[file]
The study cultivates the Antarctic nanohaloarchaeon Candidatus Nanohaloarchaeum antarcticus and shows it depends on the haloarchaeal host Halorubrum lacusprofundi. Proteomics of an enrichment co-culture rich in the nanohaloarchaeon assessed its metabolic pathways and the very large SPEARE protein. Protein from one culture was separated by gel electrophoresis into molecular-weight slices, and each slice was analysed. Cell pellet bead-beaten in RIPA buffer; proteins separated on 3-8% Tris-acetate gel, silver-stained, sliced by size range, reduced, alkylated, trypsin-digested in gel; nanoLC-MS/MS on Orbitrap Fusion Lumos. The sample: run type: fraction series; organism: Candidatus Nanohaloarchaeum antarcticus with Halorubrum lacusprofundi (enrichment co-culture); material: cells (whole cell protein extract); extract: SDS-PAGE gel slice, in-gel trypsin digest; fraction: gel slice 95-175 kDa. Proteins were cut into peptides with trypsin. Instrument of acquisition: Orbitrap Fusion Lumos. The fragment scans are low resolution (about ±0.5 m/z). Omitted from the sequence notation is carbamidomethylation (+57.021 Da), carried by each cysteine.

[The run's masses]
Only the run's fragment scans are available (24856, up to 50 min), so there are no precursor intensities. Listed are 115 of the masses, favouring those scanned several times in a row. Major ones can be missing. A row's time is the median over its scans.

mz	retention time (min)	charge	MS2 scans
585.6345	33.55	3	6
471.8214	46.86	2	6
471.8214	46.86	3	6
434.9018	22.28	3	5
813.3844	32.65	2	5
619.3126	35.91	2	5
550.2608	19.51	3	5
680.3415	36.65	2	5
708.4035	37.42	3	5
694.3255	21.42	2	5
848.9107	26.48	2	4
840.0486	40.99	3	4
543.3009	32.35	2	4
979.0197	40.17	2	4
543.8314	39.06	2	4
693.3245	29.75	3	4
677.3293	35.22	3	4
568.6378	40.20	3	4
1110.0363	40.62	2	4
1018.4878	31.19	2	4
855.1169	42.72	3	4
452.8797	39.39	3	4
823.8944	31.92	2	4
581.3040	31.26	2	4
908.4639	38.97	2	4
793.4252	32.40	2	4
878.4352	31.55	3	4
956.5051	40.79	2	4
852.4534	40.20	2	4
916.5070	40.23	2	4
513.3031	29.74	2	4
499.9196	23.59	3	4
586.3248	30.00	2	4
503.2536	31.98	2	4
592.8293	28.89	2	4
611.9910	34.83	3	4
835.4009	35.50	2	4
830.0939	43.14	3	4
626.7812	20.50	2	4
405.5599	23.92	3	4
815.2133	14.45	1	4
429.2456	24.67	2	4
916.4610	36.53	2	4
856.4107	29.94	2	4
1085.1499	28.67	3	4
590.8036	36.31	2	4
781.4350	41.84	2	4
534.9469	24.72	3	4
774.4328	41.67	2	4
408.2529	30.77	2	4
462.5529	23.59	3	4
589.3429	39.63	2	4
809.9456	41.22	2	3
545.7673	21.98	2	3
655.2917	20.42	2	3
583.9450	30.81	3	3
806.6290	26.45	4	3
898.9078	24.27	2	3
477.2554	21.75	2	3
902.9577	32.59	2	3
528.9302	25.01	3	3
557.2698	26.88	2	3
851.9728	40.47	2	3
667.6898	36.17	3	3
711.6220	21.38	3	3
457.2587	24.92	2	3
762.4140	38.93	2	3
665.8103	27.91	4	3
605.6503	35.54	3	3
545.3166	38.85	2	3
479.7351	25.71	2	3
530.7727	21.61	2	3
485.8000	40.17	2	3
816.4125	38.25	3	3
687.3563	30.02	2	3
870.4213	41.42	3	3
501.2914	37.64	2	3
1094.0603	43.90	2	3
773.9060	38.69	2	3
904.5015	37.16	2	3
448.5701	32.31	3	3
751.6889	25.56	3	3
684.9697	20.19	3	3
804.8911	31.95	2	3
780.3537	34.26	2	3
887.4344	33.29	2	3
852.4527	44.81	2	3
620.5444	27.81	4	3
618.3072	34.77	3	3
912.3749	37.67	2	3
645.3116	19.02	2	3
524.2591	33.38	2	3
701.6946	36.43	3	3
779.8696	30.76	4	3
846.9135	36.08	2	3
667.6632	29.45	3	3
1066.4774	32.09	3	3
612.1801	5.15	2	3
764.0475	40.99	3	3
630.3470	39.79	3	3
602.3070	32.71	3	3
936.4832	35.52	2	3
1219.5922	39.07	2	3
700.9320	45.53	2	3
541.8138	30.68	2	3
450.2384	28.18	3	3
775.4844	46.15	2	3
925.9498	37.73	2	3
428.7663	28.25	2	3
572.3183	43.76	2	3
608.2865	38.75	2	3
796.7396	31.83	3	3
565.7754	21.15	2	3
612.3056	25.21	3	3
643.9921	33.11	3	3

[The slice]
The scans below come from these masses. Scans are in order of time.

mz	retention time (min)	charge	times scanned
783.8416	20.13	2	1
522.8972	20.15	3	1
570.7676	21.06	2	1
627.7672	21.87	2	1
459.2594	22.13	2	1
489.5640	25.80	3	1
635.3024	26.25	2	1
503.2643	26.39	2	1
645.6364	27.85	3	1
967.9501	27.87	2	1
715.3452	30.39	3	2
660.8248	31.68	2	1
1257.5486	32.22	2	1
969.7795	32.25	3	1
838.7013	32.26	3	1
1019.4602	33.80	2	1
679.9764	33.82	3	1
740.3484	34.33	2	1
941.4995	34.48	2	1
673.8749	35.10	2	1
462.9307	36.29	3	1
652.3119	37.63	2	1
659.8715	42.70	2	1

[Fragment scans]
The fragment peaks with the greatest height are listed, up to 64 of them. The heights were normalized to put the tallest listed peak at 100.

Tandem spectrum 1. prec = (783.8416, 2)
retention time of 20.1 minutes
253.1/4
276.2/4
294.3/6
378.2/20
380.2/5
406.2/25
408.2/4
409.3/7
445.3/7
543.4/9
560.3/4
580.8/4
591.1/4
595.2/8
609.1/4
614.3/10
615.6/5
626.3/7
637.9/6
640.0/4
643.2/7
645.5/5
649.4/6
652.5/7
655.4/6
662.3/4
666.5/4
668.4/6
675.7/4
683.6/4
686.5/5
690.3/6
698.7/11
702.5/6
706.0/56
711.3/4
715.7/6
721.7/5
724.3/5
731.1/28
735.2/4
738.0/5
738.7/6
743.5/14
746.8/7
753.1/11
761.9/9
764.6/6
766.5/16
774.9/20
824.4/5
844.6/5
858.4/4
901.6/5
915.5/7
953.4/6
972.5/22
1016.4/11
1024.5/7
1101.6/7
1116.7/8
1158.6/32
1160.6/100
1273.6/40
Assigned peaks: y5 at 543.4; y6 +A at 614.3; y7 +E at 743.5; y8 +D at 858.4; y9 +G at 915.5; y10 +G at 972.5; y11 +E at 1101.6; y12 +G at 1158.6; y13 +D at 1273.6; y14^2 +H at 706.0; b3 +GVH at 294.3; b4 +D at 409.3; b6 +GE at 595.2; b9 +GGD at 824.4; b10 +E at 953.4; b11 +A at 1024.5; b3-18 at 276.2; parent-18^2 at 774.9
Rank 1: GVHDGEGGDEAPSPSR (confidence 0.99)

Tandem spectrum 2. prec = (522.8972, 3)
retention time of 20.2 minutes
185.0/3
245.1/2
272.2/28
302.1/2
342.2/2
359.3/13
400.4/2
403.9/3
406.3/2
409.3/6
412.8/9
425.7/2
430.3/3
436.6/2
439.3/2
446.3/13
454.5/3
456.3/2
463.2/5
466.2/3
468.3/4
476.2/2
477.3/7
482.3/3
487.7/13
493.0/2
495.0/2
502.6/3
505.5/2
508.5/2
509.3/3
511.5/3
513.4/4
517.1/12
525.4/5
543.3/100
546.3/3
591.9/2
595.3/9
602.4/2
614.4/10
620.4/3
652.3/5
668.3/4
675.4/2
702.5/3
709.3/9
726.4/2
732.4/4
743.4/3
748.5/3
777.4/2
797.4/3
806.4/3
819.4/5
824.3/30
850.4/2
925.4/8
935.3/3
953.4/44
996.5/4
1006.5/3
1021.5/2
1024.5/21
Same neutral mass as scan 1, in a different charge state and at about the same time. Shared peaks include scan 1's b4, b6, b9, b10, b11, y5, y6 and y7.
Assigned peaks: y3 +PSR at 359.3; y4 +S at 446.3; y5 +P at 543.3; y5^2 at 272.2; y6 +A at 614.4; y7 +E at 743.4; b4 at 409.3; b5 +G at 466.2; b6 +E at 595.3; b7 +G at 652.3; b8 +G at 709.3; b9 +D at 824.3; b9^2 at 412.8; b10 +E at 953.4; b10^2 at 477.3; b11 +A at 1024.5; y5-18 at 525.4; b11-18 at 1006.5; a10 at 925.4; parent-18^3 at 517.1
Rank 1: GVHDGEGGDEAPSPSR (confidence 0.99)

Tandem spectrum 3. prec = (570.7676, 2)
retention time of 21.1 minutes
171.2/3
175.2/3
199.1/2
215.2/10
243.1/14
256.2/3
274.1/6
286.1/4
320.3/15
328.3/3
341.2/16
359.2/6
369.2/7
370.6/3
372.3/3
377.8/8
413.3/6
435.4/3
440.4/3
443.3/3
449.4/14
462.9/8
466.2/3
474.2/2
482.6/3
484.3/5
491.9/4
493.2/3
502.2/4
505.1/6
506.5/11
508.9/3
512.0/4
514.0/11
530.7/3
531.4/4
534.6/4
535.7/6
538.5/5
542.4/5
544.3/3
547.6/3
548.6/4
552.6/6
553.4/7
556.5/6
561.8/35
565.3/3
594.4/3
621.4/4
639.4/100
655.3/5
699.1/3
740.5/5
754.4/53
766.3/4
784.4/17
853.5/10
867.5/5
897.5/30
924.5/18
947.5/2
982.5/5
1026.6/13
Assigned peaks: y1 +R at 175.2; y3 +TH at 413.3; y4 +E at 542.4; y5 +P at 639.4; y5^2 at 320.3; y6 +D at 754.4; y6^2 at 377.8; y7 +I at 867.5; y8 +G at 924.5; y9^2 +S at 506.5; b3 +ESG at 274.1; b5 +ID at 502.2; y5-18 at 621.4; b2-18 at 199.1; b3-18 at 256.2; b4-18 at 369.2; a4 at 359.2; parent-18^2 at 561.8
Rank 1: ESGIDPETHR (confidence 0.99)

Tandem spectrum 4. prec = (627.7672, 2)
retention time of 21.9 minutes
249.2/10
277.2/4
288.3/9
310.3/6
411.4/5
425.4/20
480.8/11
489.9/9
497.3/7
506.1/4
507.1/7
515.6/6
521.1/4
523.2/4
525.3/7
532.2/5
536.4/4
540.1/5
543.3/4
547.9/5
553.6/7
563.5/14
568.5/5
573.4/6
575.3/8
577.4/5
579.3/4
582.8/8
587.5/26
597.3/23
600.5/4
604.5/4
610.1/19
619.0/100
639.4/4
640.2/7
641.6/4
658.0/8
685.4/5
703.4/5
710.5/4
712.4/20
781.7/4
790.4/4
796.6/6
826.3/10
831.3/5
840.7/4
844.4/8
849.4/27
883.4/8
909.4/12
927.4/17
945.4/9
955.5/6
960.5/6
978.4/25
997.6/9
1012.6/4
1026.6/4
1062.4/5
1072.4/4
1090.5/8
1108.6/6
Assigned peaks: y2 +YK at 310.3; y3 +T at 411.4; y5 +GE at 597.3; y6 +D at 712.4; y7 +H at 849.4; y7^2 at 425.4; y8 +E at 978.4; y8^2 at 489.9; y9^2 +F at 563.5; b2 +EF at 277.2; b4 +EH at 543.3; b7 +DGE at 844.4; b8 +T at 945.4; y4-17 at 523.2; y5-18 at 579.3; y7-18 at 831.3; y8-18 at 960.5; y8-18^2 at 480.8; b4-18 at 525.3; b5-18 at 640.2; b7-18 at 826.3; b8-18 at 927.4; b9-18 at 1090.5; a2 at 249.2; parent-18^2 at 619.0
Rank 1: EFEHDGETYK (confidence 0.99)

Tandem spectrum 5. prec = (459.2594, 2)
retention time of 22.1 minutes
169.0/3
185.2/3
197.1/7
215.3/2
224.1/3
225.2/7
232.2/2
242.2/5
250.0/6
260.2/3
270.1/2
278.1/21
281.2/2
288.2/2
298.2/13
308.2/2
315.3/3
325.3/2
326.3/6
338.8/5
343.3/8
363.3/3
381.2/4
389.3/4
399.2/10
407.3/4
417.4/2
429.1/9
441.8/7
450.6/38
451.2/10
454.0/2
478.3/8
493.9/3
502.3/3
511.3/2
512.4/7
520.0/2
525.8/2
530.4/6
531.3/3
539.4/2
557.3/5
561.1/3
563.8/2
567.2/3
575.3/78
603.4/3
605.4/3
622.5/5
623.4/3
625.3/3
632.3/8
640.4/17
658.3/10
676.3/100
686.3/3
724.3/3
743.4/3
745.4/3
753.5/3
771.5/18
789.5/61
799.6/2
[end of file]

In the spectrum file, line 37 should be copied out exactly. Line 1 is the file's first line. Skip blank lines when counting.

586.3248	30.00	2	4